Waterville Historical Society

your connection to the past

The Waterville Historical Society collects, preserves, provides access to, interprets and fosters an appreciation of history that has an impact on the Waterville, Ohio and surrounding area.


     "The Life of General Anthony Wayne" will be presented by re-enactor Frank Butwin on Wednesday, March 15, 7 p.m. at Browning Masonic Community. This is the first in a series of free programs sponsored by the Waterville Historical Society for 2017.

     Butwin is on the boards of the Perrysburg Area Historic Museum, the Fallen Timbers Battlefield Preservation Commission and the Maumee Valley Historic Corridor. He is well-known for his re-enacting portrayals of a soldier in the War of 1812, Francis Scott Key, President John Tyler and others as well as Anthony Wayne.

     Wayne is famous in this area primarily for the successful Battle of Fallen Timbers in which he defeated the Native American forces near Maumee in 1794. His name is now attached to schools, roads, towns and many other entities, but he really gained his fame during the Revolutionary War where he was admired by General George Washington for his military successes.

     Butwin will talk about Wayne's family heritage, schooling, early work as a surveyor, military career in the Revolution and campaign to Fallen Timbers, death, burial in three places and legacy. His attitudes and character traits will be examined as well. Was he really "mad" and a "dandy?"

     Browning Community Center is located at 8883 Browning Drive off of Neowash Road. The public is welcome and refreshments will be served.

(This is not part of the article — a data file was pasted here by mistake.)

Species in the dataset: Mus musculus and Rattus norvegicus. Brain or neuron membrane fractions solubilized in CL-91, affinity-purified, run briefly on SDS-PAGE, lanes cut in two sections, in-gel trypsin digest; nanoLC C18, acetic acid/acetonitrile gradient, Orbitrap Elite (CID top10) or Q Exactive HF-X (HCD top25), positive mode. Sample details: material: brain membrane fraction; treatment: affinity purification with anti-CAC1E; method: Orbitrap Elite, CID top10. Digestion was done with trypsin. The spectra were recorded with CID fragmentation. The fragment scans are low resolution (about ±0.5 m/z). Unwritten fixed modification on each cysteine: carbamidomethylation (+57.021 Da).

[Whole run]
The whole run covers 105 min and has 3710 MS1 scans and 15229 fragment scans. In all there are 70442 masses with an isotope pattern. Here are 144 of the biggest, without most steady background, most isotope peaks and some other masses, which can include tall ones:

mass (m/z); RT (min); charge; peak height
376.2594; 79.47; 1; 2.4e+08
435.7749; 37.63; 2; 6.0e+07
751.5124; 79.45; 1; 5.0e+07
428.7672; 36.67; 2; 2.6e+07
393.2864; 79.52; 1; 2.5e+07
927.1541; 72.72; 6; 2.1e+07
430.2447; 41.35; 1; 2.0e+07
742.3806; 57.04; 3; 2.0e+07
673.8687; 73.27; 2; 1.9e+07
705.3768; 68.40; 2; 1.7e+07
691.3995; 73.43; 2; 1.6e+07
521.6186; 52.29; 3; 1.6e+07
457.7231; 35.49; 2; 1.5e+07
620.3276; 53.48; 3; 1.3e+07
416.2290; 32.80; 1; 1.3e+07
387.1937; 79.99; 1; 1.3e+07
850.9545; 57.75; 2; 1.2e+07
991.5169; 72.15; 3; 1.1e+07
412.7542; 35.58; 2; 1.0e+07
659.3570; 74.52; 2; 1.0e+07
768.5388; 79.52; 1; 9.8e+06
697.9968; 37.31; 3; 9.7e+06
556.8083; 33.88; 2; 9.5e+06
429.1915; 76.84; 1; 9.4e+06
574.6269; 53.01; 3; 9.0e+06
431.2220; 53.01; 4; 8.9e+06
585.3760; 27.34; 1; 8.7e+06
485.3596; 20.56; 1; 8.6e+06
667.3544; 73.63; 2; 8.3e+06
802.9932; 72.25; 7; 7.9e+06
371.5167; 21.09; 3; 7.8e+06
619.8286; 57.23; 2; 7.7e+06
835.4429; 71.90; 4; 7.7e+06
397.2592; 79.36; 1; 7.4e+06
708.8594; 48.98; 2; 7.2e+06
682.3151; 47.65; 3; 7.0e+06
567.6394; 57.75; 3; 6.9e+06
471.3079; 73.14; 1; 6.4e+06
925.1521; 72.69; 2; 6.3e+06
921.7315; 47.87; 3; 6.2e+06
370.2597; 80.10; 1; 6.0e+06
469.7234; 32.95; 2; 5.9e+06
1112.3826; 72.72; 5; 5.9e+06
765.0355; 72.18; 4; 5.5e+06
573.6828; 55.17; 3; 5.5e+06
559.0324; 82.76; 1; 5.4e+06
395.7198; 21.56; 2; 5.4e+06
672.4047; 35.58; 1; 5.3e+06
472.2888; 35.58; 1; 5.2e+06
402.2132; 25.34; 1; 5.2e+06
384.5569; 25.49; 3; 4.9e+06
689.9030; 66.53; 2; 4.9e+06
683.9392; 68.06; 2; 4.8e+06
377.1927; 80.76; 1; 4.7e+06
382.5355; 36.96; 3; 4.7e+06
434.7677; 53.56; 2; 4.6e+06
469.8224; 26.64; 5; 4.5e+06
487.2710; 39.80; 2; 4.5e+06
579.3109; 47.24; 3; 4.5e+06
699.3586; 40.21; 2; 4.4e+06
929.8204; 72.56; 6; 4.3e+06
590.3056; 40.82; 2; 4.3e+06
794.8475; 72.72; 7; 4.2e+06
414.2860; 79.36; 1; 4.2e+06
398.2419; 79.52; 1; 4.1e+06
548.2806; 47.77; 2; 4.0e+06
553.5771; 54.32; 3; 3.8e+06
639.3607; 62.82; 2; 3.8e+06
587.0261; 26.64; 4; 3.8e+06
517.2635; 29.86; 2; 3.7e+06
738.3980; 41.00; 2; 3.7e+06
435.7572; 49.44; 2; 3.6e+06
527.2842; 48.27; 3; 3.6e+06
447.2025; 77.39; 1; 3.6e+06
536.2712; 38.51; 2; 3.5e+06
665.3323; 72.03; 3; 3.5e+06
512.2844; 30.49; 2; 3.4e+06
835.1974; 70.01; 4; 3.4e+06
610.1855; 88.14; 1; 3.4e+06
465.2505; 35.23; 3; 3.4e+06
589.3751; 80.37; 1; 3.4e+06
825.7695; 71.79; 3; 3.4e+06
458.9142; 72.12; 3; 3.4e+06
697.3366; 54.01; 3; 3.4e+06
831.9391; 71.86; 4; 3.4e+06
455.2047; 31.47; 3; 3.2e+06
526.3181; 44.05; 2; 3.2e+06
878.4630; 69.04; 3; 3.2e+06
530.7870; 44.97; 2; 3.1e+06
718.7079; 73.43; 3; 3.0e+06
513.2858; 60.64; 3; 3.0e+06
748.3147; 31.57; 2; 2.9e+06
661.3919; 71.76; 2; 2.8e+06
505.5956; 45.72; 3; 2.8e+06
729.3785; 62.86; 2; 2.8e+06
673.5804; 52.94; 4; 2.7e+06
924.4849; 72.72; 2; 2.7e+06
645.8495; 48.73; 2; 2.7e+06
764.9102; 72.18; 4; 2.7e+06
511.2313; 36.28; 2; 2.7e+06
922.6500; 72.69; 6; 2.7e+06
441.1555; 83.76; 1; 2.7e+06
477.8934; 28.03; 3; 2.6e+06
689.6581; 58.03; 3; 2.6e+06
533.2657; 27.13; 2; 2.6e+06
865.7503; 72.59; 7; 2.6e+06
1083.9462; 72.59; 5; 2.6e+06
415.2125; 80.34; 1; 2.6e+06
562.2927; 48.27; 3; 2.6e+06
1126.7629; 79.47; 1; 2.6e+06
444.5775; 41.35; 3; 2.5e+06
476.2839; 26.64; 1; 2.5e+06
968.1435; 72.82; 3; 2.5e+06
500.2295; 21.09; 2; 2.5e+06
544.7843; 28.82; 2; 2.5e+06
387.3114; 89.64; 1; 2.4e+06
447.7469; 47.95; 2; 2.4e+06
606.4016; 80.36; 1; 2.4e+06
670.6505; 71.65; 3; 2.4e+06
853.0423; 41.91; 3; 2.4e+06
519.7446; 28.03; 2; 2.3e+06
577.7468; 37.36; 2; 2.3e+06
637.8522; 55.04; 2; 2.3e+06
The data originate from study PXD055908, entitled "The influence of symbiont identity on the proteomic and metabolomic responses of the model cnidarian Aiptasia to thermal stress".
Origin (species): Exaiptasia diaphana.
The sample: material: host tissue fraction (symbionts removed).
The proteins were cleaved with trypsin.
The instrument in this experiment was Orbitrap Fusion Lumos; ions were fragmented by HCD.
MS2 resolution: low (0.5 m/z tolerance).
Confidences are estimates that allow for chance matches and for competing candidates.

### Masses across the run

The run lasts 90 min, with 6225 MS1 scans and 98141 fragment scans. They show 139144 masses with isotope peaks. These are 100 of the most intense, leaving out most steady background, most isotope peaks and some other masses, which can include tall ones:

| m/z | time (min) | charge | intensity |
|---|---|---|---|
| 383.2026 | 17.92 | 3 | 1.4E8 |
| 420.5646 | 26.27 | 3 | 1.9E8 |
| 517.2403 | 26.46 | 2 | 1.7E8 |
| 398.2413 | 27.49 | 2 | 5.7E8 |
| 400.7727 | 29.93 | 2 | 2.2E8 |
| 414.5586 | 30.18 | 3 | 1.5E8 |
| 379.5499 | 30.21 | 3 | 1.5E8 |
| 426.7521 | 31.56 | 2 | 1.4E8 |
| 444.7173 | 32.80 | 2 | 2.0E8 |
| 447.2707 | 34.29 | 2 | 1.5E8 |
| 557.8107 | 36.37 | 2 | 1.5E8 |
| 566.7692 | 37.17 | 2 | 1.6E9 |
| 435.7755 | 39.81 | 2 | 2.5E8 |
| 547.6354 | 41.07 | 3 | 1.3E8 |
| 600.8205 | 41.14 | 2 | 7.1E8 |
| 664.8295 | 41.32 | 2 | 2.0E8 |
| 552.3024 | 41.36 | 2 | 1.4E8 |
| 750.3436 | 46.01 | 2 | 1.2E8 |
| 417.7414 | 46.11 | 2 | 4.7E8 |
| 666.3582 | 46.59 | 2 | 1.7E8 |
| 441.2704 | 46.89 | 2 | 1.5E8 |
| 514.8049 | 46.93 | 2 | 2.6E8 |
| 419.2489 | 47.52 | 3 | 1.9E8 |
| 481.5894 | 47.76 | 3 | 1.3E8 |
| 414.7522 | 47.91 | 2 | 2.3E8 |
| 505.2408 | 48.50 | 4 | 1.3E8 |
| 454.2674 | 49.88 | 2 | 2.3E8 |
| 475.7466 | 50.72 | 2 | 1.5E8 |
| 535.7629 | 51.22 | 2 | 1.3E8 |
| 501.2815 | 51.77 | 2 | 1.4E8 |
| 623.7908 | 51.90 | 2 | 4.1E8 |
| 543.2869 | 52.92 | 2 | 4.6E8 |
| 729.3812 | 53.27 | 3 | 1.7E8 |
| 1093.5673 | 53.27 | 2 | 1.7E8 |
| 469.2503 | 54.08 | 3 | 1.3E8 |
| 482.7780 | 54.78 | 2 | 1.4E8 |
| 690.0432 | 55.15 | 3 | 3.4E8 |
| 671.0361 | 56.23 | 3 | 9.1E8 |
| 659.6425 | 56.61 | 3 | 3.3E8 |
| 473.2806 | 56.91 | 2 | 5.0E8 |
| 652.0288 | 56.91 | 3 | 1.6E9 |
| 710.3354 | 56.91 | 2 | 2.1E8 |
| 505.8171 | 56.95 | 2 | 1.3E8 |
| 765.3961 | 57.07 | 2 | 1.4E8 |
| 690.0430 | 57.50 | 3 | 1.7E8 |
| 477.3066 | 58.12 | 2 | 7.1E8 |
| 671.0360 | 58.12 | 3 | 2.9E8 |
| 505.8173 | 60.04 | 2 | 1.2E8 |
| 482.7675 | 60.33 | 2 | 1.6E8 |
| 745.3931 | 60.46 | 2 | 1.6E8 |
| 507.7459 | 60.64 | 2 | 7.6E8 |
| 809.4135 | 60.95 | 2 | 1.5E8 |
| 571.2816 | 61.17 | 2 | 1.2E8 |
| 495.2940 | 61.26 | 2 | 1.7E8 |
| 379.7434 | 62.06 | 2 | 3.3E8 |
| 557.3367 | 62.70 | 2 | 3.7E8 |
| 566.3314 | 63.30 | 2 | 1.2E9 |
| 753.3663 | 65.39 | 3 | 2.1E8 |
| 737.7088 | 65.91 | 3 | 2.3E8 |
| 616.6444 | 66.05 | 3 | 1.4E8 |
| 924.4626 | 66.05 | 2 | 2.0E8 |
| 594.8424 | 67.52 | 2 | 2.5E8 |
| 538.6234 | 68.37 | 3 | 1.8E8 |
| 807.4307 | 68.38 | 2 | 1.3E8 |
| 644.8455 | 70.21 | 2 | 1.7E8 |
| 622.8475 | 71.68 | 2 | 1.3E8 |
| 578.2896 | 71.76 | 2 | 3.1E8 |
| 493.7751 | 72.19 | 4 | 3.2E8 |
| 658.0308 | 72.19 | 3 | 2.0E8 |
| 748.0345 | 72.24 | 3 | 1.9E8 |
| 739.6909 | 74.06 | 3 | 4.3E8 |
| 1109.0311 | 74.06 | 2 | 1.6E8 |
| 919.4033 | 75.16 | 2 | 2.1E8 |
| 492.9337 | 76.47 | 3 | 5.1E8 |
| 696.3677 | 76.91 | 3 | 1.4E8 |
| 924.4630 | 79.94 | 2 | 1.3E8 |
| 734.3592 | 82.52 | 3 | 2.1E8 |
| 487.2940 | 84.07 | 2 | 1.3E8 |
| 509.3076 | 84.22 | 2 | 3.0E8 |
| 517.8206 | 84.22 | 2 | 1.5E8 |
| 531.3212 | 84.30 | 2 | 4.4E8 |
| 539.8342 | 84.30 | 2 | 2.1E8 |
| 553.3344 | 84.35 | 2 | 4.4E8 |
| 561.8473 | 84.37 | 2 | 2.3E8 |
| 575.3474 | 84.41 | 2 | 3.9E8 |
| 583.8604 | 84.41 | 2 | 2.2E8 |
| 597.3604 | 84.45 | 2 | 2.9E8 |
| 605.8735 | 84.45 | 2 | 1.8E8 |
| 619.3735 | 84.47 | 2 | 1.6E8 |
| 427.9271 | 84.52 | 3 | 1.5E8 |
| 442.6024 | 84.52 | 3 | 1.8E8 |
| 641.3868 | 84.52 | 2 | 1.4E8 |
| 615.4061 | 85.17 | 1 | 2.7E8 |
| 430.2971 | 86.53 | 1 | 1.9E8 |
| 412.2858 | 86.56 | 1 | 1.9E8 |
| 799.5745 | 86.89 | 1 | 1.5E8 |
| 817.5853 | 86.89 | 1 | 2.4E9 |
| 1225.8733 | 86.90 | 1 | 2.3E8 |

Again in 2017, a membership envelope was inserted in the members’ January newsletter. (If you did not receive a newsletter, pick one up at the Wakeman building on Wednesdays between 10 AM-Noon or at the Waterville Library or Chamber of Commerce.) Simply fill out the information on the envelope, place your check for membership or a donation inside, place a stamp, seal the envelope and drop it in the mail!

Checks may be written to: Waterville Historical Society or you can pay online at www.watervillehistory.org  (click on “Join & Give”) and charge to Visa, Master Card,Discover, or American Express.We are an all-volunteer organization. Thank you for helping us fulfill our mission to preserve local Waterville history! Mail to: Waterville Historical Society  c/o Rose Kandik, Membership Chair  P.O. Box 263, Waterville, OH 43566

Waterville Historical Society Thank You

Waterville Historical Society would like to thank all who donated on the Giving Tuesday fund raising event in support of all of our programs and projects. Your generosity helped to meet and exceed our goal of raising enough to qualify for a matching grant of $500 from the Toledo Community Foundation. 

Here's a little about the Waterville Historical Society